And yet, instead of solidarity we see nationalism and self-interest re-emerging, with the richest countries limiting support measures to their own citizens and businesses, while opposing any common instruments at EU level. This is unacceptable and damaging for working people everywhere.
Workers are the victims of this crisis, with falling wages and rising prices applying to everyday goods. This is widening inequalities, with low-paid workers and vulnerable people hit hardest.
Wages are not the cause of inflation. We expect employers, governments and the EU to take urgent measures to tackle the cost-of-living crisis through pay rises, emergency support for struggling families, a cap on prices, taxation and redistribution of excess profits and wealth. Wages must grow to meet the increase in the cost of living and ensure workers receive a fair share of profits and productivity gains, while measures to promote collective bargaining are the best way to achieve fair pay and a sustainable economy. We need a swift transposition of the minimum-wages directive in all member states, particularly through action plans to strengthen collective bargaining.
We demand additional support to target people struggling to meet their energy bills, put food on the table and pay the rent. Families in poverty cannot be expected to pay unaffordable bills and disconnection of vital services should be banned.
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We urge the European Commission and the Council of the EU to agree on effective price caps, especially on energy bills, and to tax the excessive profits of energy and other companies. Nobody should benefit from exploiting this crisis, so steps must be taken to prevent profiteering, for example by curbing dividends and ending speculation in food prices.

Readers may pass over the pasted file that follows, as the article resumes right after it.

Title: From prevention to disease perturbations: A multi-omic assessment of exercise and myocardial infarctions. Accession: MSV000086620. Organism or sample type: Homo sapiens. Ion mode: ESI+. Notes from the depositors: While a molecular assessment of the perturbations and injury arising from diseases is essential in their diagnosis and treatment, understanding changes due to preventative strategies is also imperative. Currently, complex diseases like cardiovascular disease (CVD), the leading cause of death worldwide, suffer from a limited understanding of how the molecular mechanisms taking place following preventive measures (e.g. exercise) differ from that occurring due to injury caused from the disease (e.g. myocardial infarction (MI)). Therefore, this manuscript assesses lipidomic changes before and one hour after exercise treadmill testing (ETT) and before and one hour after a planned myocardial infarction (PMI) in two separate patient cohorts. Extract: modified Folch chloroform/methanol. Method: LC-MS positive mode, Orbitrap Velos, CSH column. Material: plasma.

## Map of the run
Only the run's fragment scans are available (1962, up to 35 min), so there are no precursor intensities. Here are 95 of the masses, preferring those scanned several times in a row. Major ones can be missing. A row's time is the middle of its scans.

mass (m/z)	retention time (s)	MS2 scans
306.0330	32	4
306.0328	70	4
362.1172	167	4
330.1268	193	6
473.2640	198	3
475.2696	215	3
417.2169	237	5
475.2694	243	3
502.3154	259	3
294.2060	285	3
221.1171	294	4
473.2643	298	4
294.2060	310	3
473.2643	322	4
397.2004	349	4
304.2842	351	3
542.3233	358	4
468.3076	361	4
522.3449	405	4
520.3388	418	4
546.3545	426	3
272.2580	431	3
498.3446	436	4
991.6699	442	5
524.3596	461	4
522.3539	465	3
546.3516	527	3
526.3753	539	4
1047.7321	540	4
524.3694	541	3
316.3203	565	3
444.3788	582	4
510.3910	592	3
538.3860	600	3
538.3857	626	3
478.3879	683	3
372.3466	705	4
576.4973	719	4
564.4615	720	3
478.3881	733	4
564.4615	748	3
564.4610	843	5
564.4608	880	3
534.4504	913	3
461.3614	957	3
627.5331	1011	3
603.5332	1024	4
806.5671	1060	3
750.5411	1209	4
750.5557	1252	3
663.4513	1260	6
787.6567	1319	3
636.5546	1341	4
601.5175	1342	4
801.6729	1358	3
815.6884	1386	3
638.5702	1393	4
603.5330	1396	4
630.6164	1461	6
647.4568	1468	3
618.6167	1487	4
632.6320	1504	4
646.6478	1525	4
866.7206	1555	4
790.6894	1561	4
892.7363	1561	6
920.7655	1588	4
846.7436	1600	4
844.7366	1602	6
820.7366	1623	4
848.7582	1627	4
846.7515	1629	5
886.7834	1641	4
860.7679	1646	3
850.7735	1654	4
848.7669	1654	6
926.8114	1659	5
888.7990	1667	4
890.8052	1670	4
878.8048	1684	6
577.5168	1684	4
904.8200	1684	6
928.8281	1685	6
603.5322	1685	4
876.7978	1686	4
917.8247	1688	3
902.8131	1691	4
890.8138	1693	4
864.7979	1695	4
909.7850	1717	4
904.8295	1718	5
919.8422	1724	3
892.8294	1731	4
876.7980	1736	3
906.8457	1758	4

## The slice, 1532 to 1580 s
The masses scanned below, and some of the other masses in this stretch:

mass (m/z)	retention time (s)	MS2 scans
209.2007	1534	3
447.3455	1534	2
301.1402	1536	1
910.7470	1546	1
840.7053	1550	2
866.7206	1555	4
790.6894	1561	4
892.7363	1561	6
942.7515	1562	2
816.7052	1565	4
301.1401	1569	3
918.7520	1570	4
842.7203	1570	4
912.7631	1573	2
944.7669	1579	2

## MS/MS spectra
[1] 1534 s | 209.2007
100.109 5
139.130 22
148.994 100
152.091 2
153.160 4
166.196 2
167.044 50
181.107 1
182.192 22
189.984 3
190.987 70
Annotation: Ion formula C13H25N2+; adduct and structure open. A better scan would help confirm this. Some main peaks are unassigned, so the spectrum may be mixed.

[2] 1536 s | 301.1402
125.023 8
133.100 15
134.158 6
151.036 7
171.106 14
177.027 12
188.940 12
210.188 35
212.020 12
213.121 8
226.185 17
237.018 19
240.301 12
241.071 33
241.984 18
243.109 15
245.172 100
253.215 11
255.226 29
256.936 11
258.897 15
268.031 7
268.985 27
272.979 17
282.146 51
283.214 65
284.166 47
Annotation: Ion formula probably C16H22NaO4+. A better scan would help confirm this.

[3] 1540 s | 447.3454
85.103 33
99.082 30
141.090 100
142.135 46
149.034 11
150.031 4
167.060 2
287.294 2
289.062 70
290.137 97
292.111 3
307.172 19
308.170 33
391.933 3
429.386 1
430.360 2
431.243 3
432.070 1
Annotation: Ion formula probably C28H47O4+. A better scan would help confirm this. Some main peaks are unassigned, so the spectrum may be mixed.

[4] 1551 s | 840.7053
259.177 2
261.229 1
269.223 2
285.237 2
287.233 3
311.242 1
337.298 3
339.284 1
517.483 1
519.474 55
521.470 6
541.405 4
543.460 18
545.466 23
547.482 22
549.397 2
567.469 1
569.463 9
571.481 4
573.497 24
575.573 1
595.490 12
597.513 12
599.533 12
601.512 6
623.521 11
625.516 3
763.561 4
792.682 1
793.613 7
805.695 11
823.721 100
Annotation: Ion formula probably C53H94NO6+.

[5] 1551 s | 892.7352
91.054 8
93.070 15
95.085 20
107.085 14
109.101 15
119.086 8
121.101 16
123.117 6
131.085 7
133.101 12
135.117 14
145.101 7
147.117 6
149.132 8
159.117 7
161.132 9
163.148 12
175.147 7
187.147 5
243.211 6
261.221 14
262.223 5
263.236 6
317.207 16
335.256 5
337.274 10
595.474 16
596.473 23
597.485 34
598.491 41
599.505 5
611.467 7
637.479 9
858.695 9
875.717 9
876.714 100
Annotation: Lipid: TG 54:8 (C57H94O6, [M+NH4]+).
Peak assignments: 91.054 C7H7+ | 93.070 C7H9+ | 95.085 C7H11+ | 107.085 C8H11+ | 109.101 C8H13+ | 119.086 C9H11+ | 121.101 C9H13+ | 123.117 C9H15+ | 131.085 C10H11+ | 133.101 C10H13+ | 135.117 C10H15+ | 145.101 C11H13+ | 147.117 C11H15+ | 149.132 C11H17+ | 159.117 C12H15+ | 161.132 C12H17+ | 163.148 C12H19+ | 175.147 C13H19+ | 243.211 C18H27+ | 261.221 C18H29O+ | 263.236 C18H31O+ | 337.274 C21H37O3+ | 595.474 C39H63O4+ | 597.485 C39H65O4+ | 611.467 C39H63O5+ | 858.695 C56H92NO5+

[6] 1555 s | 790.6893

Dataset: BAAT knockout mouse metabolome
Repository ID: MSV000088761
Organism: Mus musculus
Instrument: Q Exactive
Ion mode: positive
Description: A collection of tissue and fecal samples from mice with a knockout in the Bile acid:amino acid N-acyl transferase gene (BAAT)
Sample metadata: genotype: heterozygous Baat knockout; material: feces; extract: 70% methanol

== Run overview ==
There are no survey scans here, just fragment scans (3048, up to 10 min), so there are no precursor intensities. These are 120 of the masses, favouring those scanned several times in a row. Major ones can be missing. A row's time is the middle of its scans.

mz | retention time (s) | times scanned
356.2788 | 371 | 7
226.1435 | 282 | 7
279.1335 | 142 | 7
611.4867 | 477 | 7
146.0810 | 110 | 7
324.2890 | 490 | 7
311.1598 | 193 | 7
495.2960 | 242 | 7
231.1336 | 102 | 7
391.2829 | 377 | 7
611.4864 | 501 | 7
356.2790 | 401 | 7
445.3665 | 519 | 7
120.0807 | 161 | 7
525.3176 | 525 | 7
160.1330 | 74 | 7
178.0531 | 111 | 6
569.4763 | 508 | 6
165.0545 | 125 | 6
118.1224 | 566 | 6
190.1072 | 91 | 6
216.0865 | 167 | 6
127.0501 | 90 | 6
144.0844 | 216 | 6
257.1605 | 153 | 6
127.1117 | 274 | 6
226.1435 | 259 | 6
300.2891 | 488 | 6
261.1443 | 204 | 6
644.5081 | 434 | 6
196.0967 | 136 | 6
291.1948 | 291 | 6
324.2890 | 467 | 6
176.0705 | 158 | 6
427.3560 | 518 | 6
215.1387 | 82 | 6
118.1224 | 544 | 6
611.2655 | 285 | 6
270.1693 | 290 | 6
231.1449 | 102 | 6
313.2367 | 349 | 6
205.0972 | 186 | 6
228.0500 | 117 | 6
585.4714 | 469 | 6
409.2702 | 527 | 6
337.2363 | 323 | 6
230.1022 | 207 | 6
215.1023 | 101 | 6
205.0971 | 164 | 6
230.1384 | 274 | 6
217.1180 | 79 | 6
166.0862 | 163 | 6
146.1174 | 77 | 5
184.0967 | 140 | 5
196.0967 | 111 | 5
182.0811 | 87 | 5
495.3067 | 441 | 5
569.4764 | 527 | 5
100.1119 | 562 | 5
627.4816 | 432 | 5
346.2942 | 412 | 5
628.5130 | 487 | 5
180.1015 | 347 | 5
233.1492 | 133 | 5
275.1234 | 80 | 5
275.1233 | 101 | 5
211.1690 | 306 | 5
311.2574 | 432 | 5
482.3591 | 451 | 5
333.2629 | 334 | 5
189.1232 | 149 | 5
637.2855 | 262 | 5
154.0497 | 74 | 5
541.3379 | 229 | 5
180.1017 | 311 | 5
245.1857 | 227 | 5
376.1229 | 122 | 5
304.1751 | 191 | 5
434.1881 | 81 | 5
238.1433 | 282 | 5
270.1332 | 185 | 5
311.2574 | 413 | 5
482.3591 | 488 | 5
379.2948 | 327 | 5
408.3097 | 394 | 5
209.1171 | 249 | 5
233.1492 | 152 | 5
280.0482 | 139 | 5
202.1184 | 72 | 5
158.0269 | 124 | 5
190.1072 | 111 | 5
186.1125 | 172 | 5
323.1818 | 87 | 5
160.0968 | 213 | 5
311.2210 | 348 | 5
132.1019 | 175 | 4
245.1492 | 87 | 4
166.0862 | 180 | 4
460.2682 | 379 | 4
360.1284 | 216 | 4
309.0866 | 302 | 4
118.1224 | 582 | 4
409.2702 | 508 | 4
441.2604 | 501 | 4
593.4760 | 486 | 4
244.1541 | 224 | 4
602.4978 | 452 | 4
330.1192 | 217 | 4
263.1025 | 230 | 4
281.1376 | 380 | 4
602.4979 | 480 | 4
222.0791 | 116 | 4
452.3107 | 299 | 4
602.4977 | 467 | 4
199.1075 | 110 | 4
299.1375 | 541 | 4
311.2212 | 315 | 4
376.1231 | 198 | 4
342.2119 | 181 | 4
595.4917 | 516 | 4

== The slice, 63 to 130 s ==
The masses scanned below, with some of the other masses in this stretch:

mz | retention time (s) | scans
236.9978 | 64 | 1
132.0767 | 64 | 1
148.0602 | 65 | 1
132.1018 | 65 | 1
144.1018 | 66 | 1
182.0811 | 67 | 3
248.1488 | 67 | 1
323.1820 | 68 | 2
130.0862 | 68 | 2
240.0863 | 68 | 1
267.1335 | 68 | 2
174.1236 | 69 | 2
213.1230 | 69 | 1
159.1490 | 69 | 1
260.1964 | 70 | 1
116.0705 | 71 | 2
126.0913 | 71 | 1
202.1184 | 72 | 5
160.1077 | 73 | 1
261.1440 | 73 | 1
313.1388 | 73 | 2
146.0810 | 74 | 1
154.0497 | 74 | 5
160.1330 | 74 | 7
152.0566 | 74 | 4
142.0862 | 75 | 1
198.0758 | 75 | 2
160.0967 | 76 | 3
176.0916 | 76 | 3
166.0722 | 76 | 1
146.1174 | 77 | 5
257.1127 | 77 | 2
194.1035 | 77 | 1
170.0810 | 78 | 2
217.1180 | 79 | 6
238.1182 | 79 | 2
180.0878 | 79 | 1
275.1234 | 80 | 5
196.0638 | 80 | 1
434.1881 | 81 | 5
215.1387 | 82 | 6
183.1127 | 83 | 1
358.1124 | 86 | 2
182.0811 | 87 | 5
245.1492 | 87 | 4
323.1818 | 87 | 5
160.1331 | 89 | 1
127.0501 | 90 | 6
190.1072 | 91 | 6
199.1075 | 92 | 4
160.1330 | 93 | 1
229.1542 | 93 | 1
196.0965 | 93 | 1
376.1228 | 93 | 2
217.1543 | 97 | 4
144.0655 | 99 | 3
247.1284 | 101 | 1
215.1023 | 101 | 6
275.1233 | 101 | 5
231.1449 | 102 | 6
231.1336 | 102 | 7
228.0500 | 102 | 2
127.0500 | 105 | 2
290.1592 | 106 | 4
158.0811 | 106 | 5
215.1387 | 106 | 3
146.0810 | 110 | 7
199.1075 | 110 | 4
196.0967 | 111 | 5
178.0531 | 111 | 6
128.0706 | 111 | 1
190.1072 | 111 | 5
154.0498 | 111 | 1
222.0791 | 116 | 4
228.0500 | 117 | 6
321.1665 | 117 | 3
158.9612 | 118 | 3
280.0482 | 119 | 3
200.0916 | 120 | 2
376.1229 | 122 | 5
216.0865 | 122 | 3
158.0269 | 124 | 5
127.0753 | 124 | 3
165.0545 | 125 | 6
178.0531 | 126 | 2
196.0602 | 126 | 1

We expect a radical reform of the functioning of the EU energy market. Governments need to recognise that energy is a public good. Public investment is needed to tackle the root causes of the crisis, such as under-investment in green energy and the damaging impact of privatisation.
Finally, we urge governments to develop national anti-crisis measures to protect incomes and jobs in industry, services and the public sector. The EU must allow all member states to take such steps, regardless of their ‘fiscal space’. We call on the commission and council urgently to implement a powerful emergency instrument at EU level, strong enough to protect companies and jobs as well as supporting people’s incomes, to finance social measures to cope with the crisis and to promote climate transition in a socially just manner.
This instrument should be based on the positive example of emergency measures agreed in summer 2020—particularly the SURE employment-support programme—but with a broader scope to tackle all the economic and social consequences of the war. REPowerEU and NextGenerationEU are fundamental instruments which we fully support but they are not appropriate for implementing social and employment measures.
Action must be taken urgently with the backing of enough fresh European resources. Financing can come from unspent allocations to existing programmes, but it may also require the EU taking on additional debt. When there is an emergency, emergency solutions are necessary.
The price of inaction or adopting the wrong responses—such as raising interest rates, freezing pay or returning to the failed austerity agenda—will be catastrophic. Trade unions, as always, are eager to assist in finding solutions to the crisis through social dialogue and collective bargaining, at European, national and sectoral levels. The social partners must be fully involved in the design and implementation of all measures if they are to succeed.